Eastern Bay athletes outshine Aussies


EASTERN Bay athletes showed the Aussies the way to climb mountains in a hurry at last weekend’s Pomona King of the Mountain race at Mount Cooroora on Queensland’s Sunshine Coast.

Edgecumbe College student Jana Longney won the female junior division of the event and was 45th overall with a base to finish time of 37 minutes 42 seconds.

She said it was a wonderful experience that she will remember for a lifetime.

“It’s been great to be able to share the same passion with so many others and to have the opportunity to commit to a consistent learning experience,” she said.

“This was the second year that I’ve participated in the Pomona King of the Mountain festival. The lovely welcome from the community and the race directors who organise an amazing event was breath-taking and always makes me want to come back.”

She said the great hospitality and the immense effort of the supporting crowd lining and bordering the road was overwhelming.

“It makes you look forward as they cheer you home.

“The crew that are always smiling and encouraging as you climb up the rocky mountain is always inspiring, and the view was wonderful from the top. The vast picture of the

Australian landscape up there is truly breathtaking.

“Mountain running isn’t just about the placing, but the journey and friends that you make through it.”

Jana said it was great meeting old friends in Australia who had come to New Zealand to participate on Mt Putauaki over the years through the Trans-Tasman relationship, and there were plenty of long conversations and many shared laughs and smiles.

“Pomona King of the Mountain is something that I won’t forget. It has allowed me to broaden my horizons, and I would like to thank everyone who helped and supported me on my journey.”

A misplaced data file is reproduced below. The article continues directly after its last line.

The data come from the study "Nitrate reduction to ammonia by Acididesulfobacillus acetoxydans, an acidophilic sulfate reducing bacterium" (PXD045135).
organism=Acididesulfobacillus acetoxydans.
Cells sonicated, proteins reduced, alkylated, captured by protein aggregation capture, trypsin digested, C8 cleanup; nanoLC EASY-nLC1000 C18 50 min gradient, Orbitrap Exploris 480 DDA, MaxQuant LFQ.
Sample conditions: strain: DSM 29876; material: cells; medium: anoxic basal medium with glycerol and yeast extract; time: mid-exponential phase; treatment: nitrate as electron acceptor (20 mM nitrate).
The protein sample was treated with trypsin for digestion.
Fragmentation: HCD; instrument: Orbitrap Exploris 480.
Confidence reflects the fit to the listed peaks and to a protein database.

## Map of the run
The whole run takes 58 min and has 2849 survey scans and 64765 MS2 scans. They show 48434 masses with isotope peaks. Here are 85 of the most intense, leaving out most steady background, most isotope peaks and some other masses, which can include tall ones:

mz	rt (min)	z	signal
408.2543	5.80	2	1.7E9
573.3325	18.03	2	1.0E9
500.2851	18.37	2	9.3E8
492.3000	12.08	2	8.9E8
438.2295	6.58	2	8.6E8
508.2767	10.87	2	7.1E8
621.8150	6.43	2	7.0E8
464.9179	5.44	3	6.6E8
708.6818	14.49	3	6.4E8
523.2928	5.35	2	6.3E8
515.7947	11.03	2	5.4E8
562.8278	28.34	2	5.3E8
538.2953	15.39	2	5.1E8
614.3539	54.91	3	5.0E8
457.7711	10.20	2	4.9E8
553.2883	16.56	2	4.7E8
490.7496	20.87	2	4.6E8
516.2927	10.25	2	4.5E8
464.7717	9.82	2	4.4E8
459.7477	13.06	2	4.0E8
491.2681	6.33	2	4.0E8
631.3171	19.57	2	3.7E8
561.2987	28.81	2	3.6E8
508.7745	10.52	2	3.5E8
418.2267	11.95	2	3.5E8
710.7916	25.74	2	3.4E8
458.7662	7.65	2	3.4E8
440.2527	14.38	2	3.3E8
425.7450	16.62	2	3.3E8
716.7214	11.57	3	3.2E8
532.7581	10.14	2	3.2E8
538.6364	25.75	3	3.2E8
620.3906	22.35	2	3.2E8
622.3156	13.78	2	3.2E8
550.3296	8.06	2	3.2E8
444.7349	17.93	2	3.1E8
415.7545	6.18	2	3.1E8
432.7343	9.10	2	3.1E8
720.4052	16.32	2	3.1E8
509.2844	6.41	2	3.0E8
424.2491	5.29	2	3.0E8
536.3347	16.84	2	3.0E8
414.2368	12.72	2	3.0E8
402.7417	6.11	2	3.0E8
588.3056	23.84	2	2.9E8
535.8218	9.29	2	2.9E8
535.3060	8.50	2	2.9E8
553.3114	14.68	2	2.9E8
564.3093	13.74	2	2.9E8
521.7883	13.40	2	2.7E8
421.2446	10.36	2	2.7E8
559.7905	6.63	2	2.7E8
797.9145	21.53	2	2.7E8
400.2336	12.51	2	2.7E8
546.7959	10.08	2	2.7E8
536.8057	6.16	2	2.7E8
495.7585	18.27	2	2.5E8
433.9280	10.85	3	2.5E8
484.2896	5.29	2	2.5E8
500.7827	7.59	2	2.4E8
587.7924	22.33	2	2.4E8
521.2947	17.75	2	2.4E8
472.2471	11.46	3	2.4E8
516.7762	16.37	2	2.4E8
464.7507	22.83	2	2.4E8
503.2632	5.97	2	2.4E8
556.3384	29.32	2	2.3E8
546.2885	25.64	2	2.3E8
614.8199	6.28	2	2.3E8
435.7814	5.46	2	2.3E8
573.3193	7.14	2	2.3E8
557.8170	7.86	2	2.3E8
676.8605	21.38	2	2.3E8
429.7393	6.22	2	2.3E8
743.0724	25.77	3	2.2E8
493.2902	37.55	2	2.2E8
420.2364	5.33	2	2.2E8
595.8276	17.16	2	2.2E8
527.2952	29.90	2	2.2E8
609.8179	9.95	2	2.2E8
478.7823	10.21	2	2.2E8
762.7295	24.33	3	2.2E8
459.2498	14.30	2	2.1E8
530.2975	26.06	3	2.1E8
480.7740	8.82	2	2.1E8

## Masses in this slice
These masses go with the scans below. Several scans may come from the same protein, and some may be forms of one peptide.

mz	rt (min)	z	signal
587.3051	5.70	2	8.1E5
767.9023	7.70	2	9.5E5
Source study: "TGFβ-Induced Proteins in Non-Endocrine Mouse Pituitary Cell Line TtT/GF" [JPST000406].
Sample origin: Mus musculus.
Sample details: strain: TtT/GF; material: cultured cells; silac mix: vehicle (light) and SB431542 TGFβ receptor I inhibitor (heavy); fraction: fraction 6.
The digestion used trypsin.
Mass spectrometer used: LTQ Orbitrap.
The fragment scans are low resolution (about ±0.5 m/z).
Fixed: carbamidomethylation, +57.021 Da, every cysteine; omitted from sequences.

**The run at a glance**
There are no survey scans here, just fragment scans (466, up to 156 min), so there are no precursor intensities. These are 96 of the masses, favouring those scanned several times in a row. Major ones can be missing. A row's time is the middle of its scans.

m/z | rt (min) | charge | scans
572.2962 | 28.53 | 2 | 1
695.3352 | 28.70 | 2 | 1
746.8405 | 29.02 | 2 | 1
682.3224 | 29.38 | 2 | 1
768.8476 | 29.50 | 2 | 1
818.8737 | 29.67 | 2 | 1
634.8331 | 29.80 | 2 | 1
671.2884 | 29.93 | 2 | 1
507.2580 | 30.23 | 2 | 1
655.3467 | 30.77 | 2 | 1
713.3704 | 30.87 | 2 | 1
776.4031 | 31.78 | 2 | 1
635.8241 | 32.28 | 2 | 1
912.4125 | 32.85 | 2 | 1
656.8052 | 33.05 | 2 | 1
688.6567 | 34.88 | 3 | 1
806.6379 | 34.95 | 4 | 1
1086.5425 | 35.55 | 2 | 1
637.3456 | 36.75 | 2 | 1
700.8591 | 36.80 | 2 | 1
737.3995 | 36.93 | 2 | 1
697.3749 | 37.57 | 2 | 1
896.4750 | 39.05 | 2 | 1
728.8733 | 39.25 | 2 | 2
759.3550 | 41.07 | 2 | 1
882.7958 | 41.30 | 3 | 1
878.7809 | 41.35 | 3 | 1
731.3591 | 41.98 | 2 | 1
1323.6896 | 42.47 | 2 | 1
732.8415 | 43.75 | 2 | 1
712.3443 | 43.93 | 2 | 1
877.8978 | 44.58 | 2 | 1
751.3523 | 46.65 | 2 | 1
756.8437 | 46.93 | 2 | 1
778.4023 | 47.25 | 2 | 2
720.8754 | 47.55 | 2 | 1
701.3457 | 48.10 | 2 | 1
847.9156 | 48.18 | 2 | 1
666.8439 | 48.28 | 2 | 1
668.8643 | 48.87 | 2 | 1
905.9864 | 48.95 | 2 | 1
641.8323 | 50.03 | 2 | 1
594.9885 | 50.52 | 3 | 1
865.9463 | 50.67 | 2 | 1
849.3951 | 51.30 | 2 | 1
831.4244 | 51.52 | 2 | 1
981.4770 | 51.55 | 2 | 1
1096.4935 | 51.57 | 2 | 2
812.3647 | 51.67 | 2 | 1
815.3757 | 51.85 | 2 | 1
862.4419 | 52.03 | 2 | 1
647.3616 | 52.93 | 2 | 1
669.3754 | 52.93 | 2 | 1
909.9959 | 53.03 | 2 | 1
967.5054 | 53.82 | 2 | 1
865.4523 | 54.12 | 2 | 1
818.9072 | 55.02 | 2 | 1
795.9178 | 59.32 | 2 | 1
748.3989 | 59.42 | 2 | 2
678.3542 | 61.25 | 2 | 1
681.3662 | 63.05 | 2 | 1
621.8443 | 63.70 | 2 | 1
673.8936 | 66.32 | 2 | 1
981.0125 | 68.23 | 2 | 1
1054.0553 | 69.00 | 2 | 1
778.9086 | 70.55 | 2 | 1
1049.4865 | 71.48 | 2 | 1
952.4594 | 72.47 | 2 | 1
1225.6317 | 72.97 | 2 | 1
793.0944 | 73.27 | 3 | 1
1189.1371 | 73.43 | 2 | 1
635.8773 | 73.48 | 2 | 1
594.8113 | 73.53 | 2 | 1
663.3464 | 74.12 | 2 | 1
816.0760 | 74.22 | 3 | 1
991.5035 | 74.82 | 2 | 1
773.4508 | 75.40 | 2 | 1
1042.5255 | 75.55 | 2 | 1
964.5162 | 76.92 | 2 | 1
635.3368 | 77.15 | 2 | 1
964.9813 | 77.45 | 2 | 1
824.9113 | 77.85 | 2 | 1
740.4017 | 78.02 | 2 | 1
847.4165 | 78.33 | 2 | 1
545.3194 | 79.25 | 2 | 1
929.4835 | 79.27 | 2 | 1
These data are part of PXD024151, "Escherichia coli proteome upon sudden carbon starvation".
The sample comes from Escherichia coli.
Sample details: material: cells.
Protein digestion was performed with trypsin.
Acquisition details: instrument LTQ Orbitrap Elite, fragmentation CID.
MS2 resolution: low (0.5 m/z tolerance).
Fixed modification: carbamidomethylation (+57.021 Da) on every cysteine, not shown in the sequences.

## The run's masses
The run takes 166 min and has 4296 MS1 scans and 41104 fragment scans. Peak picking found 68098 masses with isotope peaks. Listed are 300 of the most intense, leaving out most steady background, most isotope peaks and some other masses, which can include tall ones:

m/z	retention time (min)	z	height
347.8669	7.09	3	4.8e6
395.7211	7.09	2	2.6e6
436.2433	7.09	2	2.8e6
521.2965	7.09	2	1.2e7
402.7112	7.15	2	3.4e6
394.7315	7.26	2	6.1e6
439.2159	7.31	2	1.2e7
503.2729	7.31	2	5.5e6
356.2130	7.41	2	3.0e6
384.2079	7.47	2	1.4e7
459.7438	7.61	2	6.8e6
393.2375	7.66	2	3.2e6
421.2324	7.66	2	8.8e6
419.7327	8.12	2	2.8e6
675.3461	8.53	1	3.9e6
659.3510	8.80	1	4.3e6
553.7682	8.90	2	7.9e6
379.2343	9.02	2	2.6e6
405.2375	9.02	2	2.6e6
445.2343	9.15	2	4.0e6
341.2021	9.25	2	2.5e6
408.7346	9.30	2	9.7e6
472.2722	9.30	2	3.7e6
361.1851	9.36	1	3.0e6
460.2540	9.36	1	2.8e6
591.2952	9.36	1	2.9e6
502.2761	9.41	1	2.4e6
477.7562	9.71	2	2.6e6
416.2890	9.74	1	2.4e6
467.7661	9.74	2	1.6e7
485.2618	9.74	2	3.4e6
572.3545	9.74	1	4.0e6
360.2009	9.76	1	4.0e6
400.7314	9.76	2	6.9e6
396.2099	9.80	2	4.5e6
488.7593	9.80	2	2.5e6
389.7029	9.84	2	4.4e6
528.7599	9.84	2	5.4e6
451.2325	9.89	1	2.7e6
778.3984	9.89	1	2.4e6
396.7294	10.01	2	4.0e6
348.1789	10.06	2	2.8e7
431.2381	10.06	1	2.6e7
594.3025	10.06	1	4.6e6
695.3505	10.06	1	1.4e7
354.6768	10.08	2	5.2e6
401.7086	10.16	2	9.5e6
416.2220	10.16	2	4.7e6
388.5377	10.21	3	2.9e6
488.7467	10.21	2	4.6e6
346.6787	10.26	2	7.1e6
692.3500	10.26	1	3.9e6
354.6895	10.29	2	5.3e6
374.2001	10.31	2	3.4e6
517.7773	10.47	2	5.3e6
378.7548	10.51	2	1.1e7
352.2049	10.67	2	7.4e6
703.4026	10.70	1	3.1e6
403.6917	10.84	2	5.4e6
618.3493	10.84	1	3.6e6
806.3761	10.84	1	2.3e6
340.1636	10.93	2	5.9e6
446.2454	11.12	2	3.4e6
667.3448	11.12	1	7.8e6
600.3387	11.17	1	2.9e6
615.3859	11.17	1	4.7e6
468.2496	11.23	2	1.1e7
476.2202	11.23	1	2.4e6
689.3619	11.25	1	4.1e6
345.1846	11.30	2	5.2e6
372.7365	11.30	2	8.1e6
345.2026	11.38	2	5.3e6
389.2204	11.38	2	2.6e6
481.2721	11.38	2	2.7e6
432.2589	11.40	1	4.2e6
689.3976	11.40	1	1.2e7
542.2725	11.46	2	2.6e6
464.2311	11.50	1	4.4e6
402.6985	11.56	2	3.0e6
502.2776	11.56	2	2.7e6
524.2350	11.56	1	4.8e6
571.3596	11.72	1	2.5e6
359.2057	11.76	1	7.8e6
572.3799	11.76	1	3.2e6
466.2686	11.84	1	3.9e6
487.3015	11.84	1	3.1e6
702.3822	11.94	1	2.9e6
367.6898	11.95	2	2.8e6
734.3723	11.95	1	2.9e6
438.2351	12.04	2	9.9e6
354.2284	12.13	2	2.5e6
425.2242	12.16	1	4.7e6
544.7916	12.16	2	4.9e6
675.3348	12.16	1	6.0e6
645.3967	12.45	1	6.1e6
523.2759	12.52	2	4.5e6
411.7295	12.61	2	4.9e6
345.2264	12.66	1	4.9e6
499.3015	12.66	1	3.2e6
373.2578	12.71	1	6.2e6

Opotiki’s Luke Seufert was also a winner at Pomona, taking out first place in his category and sixth overall in the race.

The Trident High School student said the race was a great experience.

“I am stoked and I loved it. It is the people turning up and cheering you on; even the runners were really into it and having a good time.

“I had a bit of a plan. You pace yourself for Kawerau, here [at Pomona] it is a bit of a sprint, but when the uphill came I just started hacking it. I was not as cautious of my pace as I usually am.”

He said the climb up Mt Cooroora was quite different from the ascent of Putauaki.

“[At Pomona] You have the chain to pull on. With Putauaki it takes twice as long to climb up, so you have to know where to put in your energy. The uphill here [Pomona] is steeper at sections, but I don’t think it is any harder.”

Whakatane runner Teunis Schonveld placed fourth overall and second in the veterans’ section of the race.

“It was awesome, but tough, because it’s a sprint in comparison to Putauaki,” he said.

“The terrain is steeper, and it’s rocky and slippery because of the dust on the rocks.

“We arrived in Thursday night and went to take a look at the mountain on Friday. We were gobsmacked at how steep and slippery it was, but on race day it was fine. I just followed my feet down.”

He said the first kilometre was fairly flat, through forest. “Eight Aussies took off on that section, but once we got to the hill we overtook one or two of them on the way up and, Glen [Stricot-Tarboton, formerly of Whakatane] passed all of them on the way down, only to be pipped at the post on the flat. The same happened to me in the veterans’ section and I was second.

He made special mention of the help he received from his employer Simon Wren, who gave him time to compete and also to sort out his passport.

The event is part of a trans-Tasman challenge with the Kawerau King of the Mountain race.

Since 1985 Kawerau and Pomona have shared a unique relationship where every year placegetters in the previous year’s race in Kawerau embark on a mid-winter trip to take on the Australians on their own turf.